University of Sydney associate professor Bjorn Landfeldt said the leaked list “constitutes a condensed encyclopedia of depravity and potentially very dangerous material”.

He said the leaked list would become “the concerned parent’s worst nightmare” as curious children would inevitably seek it out.

But about half of the sites on the list are not related to child porn and include a slew of online poker sites, YouTube links, regular gay and straight porn sites, Wikipedia entries, euthanasia sites, websites of fringe religions such as satanic sites, fetish sites, Christian sites, the website of a tour operator and even a Queensland dentist.

The subject matter of banned content may shed a unique light on national societal tabus and mores – for example, the distaste of the Thai government for internet content which criticises their sacrosanct monarchy. Apparently online poker is an Australian tabu – is this because our government collects taxes from local betting in TABs, casinos and pokie machines than have precious revenue dispersed to overseas gambling dens?

ACMA clarifies:

The Interactive Gambling Act 2001 (the IGA) makes it an offence to provide, or advertise, certain interactive gambling services. ACMA is responsible for investigating formal complaints made under the IGA in relation to prohibited internet gambling content.

Prohibited internet gambling content is content that can be accessed, or is available for access, by customers of a prohibited internet gambling service.

A prohibited internet gambling service is a gambling service provided in the course of carrying on a business to customers using an internet carriage service, and an individual physically present in Australia is capable of becoming a customer of the service.

If ACMA receives a complaint about prohibited internet gambling content that is hosted in Australia, ACMA will refer the matter to the Australian Federal Police.

If prohibited internet gambling content is hosted outside Australia, ACMA will notify the content to makers of the approved Family Friendly Filters listed in Schedule 1 to the Interactive Gambling Act Industry code.

Other legal adult sites also feature on the list.

Although AbbyWinters is hosted overseas and accessible now, it would be blocked to all Australian Internet users if mandatory ISP filtering is introduced.

Perhaps certain sectors of our government may have serious religious and/or personal issues with sex and a prurient interest in what consenting adults choose to do in the privacy of their own homes on the net with legal adult material.

Julian Assange, founder of Wikileaks, dug up the blacklist after ACMA added several Wikileaks pages to the list following the site’s publication of the Danish blacklist.

He said secret censorship systems were “invariably corrupted”, pointing to the Thailand censorship list, which was originally billed as a mechanism to prevent child pornography but contained more than 1200 sites classified as criticising the royal family.

“In January the Thai system was used to censor Australia reportage about the imprisoned Australian writer Harry Nicolaides,” he said.

“The Australian democracy must not be permitted to sleep with this loaded gun. This week saw Australia joining China and the United Arab Emirates as the only countries censoring Wikileaks.”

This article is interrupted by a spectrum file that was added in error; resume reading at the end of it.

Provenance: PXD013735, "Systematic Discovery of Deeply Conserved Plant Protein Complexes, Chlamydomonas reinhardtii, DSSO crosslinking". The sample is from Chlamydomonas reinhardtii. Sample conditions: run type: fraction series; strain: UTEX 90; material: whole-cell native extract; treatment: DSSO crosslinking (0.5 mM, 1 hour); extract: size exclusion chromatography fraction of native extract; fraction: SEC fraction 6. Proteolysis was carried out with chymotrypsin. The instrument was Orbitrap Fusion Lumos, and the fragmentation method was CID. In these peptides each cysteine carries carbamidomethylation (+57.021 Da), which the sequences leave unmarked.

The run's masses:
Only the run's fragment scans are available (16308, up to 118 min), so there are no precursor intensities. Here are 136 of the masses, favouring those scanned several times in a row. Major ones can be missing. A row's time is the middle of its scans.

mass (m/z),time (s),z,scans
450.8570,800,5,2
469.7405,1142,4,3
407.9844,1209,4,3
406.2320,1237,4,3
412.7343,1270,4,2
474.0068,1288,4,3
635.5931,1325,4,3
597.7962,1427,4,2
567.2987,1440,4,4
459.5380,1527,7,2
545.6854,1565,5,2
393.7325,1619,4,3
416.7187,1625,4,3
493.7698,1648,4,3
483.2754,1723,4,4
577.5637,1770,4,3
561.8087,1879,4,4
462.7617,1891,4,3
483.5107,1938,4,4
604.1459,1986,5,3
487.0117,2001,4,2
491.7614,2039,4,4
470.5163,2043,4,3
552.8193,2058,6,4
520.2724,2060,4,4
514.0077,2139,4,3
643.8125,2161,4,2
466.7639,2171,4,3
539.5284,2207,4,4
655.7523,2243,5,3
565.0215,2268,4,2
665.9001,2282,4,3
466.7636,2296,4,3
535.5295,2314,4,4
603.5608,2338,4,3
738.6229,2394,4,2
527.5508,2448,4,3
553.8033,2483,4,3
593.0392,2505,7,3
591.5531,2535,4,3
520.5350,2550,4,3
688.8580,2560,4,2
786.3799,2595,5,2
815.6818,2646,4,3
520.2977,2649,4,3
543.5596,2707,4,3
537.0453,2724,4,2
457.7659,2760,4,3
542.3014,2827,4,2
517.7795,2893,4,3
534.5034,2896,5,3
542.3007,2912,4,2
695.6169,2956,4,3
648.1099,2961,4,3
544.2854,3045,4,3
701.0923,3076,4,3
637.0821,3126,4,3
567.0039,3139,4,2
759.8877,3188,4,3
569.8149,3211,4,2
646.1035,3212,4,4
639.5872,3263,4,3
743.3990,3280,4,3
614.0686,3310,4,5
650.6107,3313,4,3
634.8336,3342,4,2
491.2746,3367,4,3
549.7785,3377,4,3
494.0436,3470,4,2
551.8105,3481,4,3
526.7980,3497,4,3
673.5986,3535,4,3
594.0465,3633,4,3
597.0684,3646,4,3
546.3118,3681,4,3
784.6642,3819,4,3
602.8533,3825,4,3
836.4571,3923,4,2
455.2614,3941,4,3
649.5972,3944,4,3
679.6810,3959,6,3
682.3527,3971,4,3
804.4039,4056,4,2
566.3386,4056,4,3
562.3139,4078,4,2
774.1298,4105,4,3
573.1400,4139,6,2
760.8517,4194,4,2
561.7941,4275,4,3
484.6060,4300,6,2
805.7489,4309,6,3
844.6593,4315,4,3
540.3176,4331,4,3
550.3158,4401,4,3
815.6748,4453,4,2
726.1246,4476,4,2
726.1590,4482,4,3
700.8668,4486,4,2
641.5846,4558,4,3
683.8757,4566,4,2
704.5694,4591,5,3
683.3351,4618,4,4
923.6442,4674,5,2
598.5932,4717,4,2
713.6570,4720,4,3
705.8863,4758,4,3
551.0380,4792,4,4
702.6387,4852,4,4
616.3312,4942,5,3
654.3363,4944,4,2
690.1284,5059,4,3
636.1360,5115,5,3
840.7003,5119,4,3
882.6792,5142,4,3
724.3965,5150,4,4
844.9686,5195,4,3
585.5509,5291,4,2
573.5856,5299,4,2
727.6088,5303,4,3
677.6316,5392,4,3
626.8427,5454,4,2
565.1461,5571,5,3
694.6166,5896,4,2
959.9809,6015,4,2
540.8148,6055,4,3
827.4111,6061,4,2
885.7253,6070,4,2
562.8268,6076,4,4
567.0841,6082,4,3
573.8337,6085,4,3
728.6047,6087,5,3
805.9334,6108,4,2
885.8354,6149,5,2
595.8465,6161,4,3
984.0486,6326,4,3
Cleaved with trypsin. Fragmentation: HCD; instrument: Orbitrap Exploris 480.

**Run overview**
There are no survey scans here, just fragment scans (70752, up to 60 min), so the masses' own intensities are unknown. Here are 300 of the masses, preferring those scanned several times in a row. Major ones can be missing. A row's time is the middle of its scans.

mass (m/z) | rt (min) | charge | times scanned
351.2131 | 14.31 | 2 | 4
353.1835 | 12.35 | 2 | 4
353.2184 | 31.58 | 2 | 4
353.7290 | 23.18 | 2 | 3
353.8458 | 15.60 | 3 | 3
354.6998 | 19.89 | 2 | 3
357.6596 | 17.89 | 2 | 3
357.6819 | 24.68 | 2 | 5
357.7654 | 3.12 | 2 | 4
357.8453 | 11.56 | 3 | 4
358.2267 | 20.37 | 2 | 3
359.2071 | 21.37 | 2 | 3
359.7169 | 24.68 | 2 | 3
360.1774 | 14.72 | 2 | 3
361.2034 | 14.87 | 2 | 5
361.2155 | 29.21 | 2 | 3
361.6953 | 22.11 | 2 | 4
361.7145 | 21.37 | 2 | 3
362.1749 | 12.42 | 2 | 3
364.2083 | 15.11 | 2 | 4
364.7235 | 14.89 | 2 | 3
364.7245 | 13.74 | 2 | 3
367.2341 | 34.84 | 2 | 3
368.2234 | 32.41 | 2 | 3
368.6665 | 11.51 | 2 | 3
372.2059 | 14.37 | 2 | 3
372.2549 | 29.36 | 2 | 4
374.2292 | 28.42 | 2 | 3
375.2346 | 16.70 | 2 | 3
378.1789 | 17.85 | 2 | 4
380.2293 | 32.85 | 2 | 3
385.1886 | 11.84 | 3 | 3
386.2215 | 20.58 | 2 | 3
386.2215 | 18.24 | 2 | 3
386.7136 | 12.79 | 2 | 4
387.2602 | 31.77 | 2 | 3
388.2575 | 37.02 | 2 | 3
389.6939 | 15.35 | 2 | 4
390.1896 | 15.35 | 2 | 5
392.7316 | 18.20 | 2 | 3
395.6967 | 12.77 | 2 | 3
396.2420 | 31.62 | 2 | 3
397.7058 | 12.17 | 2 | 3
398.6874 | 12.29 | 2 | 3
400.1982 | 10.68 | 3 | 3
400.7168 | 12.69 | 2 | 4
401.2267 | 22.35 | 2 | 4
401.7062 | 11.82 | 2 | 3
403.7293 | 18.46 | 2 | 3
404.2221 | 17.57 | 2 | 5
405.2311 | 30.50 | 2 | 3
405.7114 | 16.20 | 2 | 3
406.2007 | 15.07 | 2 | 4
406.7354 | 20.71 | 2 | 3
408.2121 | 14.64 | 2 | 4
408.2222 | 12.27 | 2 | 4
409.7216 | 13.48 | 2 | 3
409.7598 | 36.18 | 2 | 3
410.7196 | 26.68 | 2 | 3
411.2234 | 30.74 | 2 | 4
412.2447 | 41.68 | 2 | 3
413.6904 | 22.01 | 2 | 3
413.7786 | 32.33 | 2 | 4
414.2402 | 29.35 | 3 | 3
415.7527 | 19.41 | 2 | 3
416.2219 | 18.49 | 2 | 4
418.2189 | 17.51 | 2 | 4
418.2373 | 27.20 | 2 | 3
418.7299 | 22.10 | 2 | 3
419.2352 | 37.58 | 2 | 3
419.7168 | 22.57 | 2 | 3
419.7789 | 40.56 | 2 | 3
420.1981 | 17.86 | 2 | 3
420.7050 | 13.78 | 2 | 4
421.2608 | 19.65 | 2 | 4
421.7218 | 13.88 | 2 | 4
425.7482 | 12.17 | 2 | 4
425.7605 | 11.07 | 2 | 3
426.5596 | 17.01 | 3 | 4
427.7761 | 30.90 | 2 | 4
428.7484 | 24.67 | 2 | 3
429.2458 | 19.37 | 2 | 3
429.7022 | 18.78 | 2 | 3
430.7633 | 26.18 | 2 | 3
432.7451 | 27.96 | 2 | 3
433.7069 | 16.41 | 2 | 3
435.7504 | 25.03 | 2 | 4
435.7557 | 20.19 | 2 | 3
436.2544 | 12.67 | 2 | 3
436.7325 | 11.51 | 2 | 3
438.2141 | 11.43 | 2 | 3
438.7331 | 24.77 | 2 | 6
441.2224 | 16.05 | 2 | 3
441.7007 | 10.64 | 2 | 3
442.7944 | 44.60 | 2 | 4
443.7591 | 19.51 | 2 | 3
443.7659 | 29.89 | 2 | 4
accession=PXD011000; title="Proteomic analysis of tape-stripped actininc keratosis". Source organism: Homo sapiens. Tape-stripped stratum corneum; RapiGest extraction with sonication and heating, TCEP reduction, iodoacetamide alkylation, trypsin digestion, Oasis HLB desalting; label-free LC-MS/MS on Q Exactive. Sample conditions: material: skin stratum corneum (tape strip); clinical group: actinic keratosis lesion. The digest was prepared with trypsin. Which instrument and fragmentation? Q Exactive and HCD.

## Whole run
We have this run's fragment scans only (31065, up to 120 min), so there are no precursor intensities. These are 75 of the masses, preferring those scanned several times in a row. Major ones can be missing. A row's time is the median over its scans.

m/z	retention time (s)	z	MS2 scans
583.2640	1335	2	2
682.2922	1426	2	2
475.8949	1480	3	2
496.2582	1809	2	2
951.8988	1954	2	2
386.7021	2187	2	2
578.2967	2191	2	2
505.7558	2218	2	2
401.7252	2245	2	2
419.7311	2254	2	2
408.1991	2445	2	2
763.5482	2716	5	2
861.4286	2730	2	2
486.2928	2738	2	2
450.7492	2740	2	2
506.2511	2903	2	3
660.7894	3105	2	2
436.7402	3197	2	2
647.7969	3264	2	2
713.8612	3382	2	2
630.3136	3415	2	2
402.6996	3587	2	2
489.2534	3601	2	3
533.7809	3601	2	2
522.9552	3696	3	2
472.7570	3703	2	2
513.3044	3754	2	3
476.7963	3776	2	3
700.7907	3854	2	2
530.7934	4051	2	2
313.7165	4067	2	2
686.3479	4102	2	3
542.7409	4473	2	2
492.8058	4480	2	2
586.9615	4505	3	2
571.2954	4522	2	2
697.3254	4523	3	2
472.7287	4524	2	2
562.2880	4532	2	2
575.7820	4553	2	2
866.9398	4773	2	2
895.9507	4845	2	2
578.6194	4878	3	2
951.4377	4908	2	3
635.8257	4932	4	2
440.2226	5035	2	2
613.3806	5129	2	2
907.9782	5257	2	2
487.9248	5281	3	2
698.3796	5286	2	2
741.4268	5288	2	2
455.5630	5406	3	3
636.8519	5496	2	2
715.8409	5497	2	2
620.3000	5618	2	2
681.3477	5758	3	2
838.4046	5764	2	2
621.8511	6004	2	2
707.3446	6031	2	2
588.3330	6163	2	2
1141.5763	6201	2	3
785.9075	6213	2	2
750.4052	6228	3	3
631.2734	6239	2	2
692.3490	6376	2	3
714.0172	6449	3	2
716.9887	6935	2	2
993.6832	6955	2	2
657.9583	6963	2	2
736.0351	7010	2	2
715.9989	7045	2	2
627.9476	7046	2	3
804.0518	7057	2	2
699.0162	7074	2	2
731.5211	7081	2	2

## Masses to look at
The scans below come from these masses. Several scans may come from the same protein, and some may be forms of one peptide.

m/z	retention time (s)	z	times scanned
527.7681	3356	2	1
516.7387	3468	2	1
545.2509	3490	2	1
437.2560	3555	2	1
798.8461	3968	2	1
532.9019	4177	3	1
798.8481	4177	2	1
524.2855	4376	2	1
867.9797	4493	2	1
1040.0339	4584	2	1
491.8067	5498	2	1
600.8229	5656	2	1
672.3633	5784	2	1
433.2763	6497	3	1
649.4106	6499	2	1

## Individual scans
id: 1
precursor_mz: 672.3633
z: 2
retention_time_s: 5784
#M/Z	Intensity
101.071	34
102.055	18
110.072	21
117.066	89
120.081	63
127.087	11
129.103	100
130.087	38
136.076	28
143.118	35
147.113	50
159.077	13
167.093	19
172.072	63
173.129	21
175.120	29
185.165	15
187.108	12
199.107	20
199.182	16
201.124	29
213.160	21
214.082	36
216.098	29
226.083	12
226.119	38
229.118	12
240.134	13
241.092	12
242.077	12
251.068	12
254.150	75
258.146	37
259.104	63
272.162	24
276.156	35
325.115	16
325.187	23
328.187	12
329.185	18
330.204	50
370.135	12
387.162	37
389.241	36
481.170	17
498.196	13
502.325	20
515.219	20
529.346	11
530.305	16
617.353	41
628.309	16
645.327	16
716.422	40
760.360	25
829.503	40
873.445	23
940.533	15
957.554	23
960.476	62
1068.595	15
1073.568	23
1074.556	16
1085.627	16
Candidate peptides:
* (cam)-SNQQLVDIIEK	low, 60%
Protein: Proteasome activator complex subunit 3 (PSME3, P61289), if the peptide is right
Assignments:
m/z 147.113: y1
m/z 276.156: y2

The leaked list, understood to have been obtained from an internet filtering software maker, contains 2395 sites. ACMA said its blacklist, as at November last year, contained 1370 sites.

Assange said the disparity in the reported figure is most likely due to the fact that the list contains several duplicates and variations of the same URL that stem from a single complaint. Alternatively, some sites may have been added to the list by the filter software maker.

That the list has been so readily leaked attests to the counter-productivity and uselessness of maintaining such a list at all, let alone attempting to censor its entries at ISP level, which can be easily circumvented using VPNs, proxies etc.

Warning – “ACMA said Australians caught distributing the list or accessing child pornography sites on the list could face criminal charges and up to 10 years in prison.”

Controversy is raging in the twitterverse as to whether direct linking to the relevant Wikileaks page may lead to criminal prosecution – and at present there is no shortage of folks willing to defend their tweets in court. Relevant ACMA legislation is here.

Asher Moses has now interviewed some legitimate businesses and sites who’ve ended up on the ACMA blacklist – legal claims against the government may be relevant?

The Queensland dentist included on the Australian communications regulator’s blacklist of prohibited websites has demanded that the list be cleaned up, as he is now being associated with child porn peddlers and sexual violence sites.

Other Australian sites on the list are canteens.com.au (“Tuckshop and Canteen Management Consultants”) and animal carers MaroochyBoardingKennels.com.au.

The dentist, Dr John Golbrani, was furious when contacted to inform him that his site, dentaldistinction.com.au, appeared on the blacklist.

“A Russian company broke into our website a couple of years back and they were putting pornographic listings on there … [but] we changed across to a different web provider and we haven’t had that problem since,” Golbrani said in a phone interview.

He said the fact that he hadn’t been removed from the list was “criminal” and he was scared potential customers may avoid him.

“The government needs to get in and clean it up,” said Golbrani.

UPDATE

Conroy says the list on Wikileaks is not the ACMA blacklist.

“I am aware of reports that a list of URLs has been placed on a website. This is not the ACMA blacklist,” Conroy said in a statement.

“The published list purports to be current at 6 August 2008 and apparently contains approximately 2,400 URLs whereas the ACMA blacklist for the same date contained 1,061 URLs,” he said